African American Studies
Tony and his family immigrated to the US as refugees from Cuba in 1966. When the family moved to the Bronx, they were living in an apartment in a cardboard factory. His father was also a worker at a cardboard factory in Long Island City. Unfortunately, when he immigrated, he spoke no English and was consequently put into the special education class at PS 26. One teacher that particularly inspired him was Mr. Krinler. He was able to teach Tony and because of Mr. Krinler’s efforts, Tony was moved into the top class of his grade. When he was in the second grade he had his first experience with a gang. After that experience he was made a recruiter for the Baby Five Percenters
In 1969, the building they were living in was torched. The family had to survive the winter there and moved to the West Bronx in the spring. They moved to Davidson Avenue between Parkside and Tremont. This was an entirely Black block.
As a Cuban immigrant, he had to adjust to the different cultures in the Bronx. For example, his family practiced Santeria while he was learning about Catholicism in school and through his friends. Most of his family listened to Cuban music, which he enjoyed. He, however, did want to experience other forms of music and remembers the fights he and his sister had over the radio.
In 1976 he went to Junior High 80 and was enrolled in their SP Program. During this time he claimed he lived a dual life. At school he was academic and doing well in his classes. Outside of school however, he was involved with an older and rougher crowd. During this time, he also began listening to more R&B as opposed to Latin music.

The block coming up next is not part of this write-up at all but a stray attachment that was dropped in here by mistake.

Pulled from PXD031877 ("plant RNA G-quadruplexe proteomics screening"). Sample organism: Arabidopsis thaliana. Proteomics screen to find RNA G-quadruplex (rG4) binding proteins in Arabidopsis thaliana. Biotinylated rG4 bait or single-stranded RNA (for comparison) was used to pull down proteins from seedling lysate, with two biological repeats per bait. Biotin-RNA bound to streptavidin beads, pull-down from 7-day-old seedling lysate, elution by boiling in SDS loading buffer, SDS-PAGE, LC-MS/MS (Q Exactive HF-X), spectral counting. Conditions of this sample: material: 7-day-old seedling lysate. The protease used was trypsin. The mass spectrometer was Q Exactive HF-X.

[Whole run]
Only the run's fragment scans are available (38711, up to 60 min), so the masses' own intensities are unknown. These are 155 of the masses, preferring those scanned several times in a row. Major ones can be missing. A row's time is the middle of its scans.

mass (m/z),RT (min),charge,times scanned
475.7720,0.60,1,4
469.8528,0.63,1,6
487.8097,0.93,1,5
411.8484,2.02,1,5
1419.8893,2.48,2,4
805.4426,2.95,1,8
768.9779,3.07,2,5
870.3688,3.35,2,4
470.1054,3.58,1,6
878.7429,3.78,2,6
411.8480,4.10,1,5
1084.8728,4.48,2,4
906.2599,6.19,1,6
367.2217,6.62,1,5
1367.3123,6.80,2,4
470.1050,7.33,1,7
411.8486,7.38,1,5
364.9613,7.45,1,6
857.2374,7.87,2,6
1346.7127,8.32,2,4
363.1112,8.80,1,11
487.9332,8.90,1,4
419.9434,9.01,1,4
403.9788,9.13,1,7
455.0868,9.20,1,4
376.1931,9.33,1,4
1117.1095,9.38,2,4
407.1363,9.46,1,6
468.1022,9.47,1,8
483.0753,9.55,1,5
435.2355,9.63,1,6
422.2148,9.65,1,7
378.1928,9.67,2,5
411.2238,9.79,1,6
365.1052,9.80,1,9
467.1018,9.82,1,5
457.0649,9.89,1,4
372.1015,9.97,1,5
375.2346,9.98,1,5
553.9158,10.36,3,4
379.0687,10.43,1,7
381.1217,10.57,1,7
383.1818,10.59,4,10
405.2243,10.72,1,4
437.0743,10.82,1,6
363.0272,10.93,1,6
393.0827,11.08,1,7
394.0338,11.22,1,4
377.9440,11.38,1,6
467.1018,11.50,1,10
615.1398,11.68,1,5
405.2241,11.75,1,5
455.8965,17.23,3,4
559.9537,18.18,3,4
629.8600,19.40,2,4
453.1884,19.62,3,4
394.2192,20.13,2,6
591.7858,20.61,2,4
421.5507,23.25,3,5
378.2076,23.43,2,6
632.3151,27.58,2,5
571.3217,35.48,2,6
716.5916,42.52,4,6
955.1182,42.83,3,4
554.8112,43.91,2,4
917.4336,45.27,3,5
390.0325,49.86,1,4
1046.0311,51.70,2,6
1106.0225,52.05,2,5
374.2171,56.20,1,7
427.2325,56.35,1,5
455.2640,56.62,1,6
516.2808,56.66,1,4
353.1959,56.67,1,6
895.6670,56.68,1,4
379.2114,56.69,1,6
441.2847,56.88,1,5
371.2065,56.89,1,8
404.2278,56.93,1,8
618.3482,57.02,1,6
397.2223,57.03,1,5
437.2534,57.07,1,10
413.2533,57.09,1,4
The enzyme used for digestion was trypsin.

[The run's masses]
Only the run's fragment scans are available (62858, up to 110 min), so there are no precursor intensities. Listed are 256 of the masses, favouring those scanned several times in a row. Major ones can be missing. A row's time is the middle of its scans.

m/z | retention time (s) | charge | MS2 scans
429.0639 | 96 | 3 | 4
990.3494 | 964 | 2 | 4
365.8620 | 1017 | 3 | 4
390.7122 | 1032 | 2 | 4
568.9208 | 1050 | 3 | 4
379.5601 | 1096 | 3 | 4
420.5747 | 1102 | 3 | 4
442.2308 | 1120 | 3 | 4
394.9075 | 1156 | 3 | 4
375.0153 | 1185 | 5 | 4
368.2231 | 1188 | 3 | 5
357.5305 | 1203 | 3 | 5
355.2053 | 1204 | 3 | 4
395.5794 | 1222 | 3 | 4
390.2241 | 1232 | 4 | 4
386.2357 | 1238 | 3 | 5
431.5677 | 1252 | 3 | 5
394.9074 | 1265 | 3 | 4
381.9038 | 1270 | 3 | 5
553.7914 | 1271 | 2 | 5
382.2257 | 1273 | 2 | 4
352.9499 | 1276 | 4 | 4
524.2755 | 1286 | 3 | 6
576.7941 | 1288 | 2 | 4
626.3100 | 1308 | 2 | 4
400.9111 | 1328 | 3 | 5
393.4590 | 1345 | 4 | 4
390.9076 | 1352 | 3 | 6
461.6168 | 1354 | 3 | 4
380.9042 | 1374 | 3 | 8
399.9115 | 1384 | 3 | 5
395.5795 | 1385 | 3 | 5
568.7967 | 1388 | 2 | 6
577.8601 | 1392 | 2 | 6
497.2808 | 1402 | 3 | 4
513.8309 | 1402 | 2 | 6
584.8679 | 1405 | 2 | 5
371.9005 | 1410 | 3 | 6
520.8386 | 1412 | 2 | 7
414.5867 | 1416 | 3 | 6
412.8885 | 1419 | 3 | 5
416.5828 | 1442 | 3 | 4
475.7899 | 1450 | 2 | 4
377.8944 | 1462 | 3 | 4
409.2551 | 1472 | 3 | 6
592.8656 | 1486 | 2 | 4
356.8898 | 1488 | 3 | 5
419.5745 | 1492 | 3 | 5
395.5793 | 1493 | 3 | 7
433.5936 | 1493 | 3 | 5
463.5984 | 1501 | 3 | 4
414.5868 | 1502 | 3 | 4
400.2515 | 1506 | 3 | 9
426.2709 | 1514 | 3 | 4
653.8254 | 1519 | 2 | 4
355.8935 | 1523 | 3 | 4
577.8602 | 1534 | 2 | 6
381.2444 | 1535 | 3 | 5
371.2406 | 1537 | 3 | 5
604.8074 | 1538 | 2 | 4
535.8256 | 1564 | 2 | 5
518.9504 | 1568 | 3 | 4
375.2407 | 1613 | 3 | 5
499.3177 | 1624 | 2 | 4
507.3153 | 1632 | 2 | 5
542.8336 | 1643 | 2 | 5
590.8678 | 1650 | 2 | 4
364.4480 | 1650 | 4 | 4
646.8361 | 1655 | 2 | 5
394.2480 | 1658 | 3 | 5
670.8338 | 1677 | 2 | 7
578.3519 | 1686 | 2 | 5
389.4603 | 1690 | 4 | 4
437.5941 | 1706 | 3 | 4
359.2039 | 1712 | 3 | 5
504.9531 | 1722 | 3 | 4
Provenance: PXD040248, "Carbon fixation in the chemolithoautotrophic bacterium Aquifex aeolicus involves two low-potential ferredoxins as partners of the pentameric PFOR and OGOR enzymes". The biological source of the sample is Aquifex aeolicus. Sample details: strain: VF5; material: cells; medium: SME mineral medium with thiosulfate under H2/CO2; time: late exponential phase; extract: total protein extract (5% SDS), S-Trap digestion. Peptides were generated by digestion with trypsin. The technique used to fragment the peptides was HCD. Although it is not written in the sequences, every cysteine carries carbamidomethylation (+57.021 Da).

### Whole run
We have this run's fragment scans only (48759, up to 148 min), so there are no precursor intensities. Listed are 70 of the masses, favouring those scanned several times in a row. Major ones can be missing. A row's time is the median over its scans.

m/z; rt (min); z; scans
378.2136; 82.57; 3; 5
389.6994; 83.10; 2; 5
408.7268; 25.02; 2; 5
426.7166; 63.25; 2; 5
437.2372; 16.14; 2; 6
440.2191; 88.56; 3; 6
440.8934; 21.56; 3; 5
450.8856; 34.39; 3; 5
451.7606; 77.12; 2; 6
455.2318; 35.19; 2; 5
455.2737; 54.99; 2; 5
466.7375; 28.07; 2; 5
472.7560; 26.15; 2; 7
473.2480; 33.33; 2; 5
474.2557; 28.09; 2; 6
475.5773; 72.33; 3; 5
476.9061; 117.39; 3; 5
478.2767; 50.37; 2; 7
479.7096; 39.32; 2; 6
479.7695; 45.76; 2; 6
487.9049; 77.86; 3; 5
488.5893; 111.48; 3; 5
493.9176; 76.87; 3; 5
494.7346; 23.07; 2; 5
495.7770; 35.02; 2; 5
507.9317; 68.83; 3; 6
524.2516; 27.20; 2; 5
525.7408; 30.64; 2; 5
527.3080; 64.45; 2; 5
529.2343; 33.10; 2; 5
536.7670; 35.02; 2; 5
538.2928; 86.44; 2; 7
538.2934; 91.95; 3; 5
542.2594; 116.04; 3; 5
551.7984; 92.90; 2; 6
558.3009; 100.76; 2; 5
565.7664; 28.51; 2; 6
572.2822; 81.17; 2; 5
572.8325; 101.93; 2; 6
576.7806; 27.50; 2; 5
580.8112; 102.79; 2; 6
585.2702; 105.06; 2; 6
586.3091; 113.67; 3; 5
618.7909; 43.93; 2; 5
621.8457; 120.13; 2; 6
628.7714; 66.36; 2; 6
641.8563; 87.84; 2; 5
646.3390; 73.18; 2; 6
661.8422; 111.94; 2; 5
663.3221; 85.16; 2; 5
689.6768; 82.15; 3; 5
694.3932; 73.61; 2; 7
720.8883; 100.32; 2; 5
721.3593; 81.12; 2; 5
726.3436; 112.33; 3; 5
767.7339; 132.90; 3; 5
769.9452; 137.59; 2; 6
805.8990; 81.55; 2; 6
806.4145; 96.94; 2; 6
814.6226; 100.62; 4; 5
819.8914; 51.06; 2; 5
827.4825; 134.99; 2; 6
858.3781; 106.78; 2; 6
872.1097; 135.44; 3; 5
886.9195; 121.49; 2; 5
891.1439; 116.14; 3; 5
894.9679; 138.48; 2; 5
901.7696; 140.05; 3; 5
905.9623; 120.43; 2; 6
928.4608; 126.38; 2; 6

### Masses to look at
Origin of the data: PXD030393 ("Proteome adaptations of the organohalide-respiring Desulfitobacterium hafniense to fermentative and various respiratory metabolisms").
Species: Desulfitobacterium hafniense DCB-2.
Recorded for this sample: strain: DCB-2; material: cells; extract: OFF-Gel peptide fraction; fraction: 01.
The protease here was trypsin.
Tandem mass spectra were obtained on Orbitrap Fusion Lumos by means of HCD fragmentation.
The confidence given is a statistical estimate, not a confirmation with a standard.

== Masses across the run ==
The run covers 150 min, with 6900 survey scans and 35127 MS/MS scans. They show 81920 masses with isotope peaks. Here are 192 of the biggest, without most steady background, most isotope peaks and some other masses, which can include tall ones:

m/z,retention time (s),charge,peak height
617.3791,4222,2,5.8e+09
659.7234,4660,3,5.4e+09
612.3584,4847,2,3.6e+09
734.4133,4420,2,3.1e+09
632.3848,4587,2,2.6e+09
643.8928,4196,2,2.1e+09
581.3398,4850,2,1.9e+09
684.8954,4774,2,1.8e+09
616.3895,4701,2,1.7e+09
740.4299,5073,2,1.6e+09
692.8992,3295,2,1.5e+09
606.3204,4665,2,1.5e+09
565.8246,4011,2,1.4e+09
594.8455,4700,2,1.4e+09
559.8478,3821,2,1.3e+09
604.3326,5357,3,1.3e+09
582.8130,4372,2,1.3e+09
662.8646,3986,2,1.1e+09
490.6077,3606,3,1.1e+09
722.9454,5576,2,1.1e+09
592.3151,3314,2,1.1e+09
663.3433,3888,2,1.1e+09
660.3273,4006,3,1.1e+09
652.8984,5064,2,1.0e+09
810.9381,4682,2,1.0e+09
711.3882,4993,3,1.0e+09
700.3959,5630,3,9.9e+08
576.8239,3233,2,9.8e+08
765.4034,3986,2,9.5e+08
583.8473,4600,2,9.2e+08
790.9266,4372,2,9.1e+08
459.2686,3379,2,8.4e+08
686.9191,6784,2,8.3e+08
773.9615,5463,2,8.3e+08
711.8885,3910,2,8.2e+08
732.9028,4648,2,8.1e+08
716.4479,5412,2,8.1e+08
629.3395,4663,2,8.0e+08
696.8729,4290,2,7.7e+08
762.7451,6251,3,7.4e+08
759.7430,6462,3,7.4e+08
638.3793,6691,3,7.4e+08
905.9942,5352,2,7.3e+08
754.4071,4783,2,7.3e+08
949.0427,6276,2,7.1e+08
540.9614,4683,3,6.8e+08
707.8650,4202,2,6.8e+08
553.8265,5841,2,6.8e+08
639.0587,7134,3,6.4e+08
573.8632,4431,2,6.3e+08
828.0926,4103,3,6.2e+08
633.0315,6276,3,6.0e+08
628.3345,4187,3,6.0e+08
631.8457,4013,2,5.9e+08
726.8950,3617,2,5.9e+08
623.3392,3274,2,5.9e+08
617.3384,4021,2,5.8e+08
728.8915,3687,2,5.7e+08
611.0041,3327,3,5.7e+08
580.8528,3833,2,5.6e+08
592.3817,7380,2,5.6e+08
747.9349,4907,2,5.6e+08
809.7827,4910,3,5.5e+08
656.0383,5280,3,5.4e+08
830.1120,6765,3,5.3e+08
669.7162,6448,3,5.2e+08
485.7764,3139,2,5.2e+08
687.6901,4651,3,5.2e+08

When he attended Bronx Science High School, he became more aware of the burgeoning hip-hop scene through school dances. He learned more about the culture attached to hip-hop when he was a freshman at Fordham University through his roommate. Also while at Fordham, he got involved with community service. He was able to help students in same way he was helped as a young immigrant by Mr. Krinler. He began working with this group as soon as he graduated. One way he would try fundraising for the organization he was working for was through recruiting performers to come and do a benefit show. Some notable performers include Fat Joe and Punisher.
His neighborhood and area had many residents who were users. He had his first experience with drugs when he was 12 and lost a friend. Heroin and crack were both popular in his neighborhood, along with marijuana. He saw some kids ruin their lives because of crack and others who made a tremendous amount of money as dealers. Much of the violence related to dealing crack dealt with territory and who could sell where.
He talks about the influx of Dominican Immigrants beginning in the 1990s. This created a lot of racial tension in the Bronx. Hispanics did not like them because they spoke a different dialect of Spanish. From this discussion of race relations in the Bronx, he turns to race relations in Cuba. There, he remembers, you are told what race you are and how to act. Race is more definitive than it is in the Bronx, where it appears as though people choose what race they will be. He then discusses the racial tensions between different Hispanic groups. He then talks about an alternate youth program he has set up in the Bronx that has become wildly successful. This program sprung out of The Wild Cat program, which he also worked on. He really sees a need to reach kids in the Bronx that end up in jail when they are 14. He believes that the way to prevent kids from getting into illegal situations is through working with them in their formative years, before the age of 7. He uses his own experiences as proof that this can work.
Tony Martinez, December 14 200, Interview with the Bronx African American History Project, BAAHP Digital Archive at Fordham University.
Click below to download supplemental content.Martinez, Tony.mp3 (115567 kB)